Well folks, I'm here today to gripe about Test Driven Development (TDD if you can't live without an acronym). For those unfamiliar with it, the concept is (and feel free to correct me folks), one starts coding the unit tests firsts and implements the various classes/structures one needs to make the unit tests function. By the time all is done, you have a completed, working, and unit tested application. Re-factoring is embraced, heck there's even the TDD mantra: “Red, Green, Re-factor” (which comes from the Nunit paradigm of failed unit tests show up in red, running one's show up in green, and the re-factor refers to moving code around / renaming classes functions, etc to make more sense in one's project domain. Essentially it means, when just the test is written, it will fail as there is no concrete things to actually perform the tasks the test requires. Once you right just enough to make the tests pass, it passes (green) and is now ready to be “integrated” into the rest of the project with minor corrections).
Sounds good in theory doesn't it? Unfortunately, I don't live in Theory (houses are far too costly…) Why only in theory you ask? Well, as I sit here writing some tests so I can actually code the logic at some point, I'm looking at some diagrams of system interaction and whatnot and I frankly have no idea what the hell the tests are supposed to do… I have nothing to test, and using TDD, at best, I'll have tests that work and they will dictate what I build, unfortunately, the business wants me to build something particular. Depending on how well I do it, I could end up with something that is what they asked for, OR I could end up somewhere completely different if my understanding is off or I get pulled into the cadence of test code (vs. application logic which may be optimized for performance or maintainabililty, or whatever).
Basically, what I am getting at is, TDD is helpful when you don't know what you are building. However, if you don't know what you are building, why the hell are you building anything? Your time would be better spent fleshing out the requirements and the design. And before you say it (because I KNOW you're thinking it), “But the business doesn't know what they want, just what they think they want and I need to deliver what they NEED!” Well, I agree, so wouldn't expectations be better managed by working through requirements with the business so everyone is on the same page, wouldn't you know better what you are trying to build? I think so.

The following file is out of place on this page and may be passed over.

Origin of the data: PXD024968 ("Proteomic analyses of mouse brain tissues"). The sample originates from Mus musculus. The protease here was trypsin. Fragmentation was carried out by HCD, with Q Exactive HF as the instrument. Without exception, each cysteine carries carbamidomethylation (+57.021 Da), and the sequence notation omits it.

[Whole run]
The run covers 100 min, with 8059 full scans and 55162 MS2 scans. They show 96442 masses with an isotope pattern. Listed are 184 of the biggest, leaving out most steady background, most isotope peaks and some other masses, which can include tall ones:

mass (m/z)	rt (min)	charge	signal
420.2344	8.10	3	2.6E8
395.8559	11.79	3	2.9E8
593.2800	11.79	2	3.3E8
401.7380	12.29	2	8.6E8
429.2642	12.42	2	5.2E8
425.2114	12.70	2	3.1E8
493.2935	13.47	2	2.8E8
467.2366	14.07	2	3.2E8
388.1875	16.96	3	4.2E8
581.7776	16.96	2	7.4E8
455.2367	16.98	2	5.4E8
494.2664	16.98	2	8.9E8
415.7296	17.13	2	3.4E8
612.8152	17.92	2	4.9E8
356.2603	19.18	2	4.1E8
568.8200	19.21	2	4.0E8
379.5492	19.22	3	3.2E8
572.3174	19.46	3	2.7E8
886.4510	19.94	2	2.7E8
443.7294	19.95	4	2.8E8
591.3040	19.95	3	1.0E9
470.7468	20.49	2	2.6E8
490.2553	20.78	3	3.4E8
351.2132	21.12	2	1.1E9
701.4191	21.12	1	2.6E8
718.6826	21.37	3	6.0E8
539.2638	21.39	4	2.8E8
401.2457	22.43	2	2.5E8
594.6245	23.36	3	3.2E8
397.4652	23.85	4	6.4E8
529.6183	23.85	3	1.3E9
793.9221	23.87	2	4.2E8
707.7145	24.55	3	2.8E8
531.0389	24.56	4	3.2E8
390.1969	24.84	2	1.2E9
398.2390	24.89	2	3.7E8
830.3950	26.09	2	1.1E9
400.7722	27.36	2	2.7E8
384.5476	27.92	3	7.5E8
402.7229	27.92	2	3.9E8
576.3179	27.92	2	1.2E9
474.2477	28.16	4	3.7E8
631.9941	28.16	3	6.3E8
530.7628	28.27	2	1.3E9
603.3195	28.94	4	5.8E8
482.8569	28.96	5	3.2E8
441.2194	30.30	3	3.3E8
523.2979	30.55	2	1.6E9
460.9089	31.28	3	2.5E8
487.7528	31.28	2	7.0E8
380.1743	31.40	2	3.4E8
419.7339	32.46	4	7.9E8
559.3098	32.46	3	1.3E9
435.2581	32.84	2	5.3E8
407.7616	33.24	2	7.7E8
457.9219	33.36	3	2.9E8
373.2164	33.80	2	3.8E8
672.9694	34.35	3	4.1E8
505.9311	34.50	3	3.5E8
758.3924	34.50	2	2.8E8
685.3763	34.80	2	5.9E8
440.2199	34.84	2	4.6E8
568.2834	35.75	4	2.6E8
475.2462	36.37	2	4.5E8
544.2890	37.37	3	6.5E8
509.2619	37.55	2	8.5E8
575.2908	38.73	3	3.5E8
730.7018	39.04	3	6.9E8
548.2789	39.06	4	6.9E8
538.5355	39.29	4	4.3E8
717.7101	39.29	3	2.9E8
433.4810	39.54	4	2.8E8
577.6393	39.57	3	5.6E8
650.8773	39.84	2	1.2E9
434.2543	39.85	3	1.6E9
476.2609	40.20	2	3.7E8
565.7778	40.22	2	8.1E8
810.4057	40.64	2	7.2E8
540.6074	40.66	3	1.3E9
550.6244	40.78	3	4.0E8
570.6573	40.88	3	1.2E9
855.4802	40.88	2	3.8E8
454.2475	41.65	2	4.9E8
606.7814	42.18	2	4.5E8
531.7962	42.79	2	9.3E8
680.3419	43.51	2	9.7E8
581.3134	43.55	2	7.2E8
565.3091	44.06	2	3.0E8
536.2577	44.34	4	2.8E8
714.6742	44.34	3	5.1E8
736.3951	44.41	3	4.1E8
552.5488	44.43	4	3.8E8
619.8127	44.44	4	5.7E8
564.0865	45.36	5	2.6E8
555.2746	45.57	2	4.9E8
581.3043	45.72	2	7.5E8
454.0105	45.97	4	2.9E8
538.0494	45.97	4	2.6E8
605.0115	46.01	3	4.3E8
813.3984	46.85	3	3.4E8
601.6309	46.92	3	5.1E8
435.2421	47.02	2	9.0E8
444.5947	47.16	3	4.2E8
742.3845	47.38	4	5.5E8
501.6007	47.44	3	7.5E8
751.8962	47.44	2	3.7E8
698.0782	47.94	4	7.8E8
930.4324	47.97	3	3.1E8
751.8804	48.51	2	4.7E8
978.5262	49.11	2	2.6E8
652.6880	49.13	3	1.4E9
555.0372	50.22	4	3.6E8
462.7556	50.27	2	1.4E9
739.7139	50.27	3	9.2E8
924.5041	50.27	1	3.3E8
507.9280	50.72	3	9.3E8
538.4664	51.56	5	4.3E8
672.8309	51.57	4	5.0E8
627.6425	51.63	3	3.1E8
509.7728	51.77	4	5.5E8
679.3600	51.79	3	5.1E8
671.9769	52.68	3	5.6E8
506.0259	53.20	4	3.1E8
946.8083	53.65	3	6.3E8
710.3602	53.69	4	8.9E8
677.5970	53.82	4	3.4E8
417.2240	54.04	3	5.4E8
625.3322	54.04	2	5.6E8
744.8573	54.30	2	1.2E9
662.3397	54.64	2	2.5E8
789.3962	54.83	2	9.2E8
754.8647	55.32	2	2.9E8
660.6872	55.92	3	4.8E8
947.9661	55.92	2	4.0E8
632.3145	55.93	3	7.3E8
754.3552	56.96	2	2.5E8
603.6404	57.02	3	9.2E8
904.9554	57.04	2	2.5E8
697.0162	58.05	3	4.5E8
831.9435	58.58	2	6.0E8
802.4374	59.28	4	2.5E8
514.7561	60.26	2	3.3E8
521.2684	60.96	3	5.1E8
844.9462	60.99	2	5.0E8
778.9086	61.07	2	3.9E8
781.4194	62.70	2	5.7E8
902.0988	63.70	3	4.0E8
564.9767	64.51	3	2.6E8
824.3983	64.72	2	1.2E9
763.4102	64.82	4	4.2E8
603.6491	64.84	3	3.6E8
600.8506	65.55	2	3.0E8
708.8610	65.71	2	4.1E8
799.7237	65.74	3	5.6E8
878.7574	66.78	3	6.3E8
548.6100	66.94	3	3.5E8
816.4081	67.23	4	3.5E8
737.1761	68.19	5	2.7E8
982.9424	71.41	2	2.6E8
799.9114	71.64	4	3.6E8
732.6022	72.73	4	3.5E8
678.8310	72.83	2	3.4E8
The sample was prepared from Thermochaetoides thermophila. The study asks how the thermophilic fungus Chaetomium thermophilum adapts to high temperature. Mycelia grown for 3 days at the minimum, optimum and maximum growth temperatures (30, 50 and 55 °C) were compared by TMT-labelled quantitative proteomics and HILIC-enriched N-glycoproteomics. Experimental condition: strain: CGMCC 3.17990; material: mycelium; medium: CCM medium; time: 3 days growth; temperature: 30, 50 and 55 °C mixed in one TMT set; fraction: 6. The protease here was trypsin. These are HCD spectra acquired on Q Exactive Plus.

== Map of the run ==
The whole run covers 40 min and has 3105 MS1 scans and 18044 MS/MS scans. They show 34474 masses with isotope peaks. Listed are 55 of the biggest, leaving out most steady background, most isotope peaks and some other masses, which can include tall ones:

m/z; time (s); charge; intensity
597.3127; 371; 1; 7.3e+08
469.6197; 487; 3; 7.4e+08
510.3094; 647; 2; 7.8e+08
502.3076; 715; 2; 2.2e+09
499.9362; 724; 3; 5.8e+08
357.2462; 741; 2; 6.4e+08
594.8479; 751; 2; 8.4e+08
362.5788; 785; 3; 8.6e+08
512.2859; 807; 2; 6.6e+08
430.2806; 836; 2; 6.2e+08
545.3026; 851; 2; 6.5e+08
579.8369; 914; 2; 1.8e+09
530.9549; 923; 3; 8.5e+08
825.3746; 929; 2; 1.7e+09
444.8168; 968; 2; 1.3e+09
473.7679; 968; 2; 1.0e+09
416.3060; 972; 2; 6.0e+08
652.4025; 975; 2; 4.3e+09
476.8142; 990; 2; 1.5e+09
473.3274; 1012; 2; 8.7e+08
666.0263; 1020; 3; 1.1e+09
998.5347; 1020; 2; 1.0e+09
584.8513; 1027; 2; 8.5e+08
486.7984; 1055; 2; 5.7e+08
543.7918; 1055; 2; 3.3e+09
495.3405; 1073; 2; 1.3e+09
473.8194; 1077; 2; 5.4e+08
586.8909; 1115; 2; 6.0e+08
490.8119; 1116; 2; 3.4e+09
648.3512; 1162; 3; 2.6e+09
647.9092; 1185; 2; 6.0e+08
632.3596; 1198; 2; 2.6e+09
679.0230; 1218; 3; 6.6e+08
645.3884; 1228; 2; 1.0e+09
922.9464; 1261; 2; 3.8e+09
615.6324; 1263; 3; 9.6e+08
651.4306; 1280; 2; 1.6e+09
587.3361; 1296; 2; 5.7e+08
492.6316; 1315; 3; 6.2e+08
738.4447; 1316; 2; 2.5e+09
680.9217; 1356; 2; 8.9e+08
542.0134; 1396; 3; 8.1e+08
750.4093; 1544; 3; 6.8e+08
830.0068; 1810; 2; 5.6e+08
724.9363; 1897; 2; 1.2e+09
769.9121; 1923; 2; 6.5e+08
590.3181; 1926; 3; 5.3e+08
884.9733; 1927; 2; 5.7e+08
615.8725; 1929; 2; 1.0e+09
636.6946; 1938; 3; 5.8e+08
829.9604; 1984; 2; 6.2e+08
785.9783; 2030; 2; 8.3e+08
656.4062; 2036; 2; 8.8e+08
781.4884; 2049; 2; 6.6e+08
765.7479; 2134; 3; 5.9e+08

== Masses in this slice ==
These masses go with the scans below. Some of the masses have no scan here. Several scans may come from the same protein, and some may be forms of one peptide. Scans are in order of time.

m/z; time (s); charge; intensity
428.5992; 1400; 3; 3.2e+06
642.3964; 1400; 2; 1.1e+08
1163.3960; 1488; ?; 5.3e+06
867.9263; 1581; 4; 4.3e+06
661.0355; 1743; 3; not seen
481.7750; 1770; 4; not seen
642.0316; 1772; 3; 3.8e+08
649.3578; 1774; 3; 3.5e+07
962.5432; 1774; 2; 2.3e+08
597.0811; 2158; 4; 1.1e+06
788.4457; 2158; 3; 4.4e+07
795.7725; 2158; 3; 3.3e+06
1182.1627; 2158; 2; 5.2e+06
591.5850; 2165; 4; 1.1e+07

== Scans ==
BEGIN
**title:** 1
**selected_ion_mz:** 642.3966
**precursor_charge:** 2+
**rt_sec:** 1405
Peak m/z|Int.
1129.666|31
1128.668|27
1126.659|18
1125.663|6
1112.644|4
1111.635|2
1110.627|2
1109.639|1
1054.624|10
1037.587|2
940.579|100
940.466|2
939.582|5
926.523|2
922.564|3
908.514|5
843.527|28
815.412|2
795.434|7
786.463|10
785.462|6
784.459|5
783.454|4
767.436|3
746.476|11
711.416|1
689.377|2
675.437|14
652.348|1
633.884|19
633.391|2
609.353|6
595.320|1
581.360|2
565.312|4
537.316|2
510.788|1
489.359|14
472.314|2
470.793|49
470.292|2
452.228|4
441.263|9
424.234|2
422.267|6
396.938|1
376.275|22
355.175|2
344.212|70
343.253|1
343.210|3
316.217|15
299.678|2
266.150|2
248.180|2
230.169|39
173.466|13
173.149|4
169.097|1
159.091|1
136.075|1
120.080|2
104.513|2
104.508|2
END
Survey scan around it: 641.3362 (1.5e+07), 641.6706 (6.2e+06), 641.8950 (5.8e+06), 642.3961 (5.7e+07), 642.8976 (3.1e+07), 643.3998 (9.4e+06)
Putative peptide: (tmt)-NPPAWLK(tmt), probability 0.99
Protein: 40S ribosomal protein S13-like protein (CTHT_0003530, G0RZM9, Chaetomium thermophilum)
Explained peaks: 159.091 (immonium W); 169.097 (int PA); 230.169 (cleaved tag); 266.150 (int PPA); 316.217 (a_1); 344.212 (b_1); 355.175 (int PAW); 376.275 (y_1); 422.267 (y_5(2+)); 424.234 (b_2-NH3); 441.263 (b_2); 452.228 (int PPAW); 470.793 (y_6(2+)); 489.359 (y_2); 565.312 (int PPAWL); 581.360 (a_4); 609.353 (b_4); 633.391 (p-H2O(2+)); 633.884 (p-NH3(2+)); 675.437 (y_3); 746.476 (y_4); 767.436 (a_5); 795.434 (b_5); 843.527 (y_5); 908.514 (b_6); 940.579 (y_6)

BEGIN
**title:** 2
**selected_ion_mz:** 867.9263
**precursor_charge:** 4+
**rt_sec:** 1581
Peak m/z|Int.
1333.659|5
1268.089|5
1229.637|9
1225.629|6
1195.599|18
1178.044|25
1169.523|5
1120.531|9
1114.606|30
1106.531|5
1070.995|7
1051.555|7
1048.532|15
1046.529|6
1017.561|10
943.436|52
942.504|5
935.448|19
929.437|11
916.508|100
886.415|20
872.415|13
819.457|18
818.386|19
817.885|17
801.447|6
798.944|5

So where did it all go wrong? To put it bluntly, <flameShield on=”true”>Inexpereienced Developers are the majority of the workforce, and they often make mistakes (as doing is the only way to build experience, this is expected, and natural (albeit problematic)) TDD is just another way to homogenize the programming workforce to reduce the negatives.</flameShield> The downside is it also reduces the positives of having an “All Star” team. People also cite “quicker to market” reasons as by the time development is done there is something to deliver. This is just slight of hand to avoid the problems of managing business expectations. Cough up more frequent milestones and vi'ola, it looks like things are getting done. Unfortunately in reality, the same time is spent, and I propose, MORE time is being spent with TDD refactoring every pass and of course the final refactoring to align the new code with the existing code (which to be fair mostly amounts to renaming of classes, functions, etc, not so much new coding)
To me it just sounds like an excuse to not have to learn more formal documentation and requirements skills. I think knowing what you have to build is far more important then delivering it quickly. The old adage goes, “You can have it done Fast, Right, and Cheap. Pick any two.” This technique addresses the disconnect between the developers and the business that employs them who know very little about software development (think Business Programming here, not so much Software Development shops 😉 ) I firmly believe a much better approach is to teach the business what they need to know to manage software development projects, because we as developers don't have that skill, our magic is programming and archetecting, management is for the pointy haired boss types.
Ok, I'm done. My apologies to anyone I've offended! Please feel free to correct me, I'd love to hear your thoughts!
I should probably mention Martin Fowler's book, “Refactoring. Improving the Design of Existing Code” as it's pretty good, although seasoned developers will likely know a lot of the items in the book, other books seem to reference this one (for example, “Refactoring to Patterns” by Joshua Kerievsky”)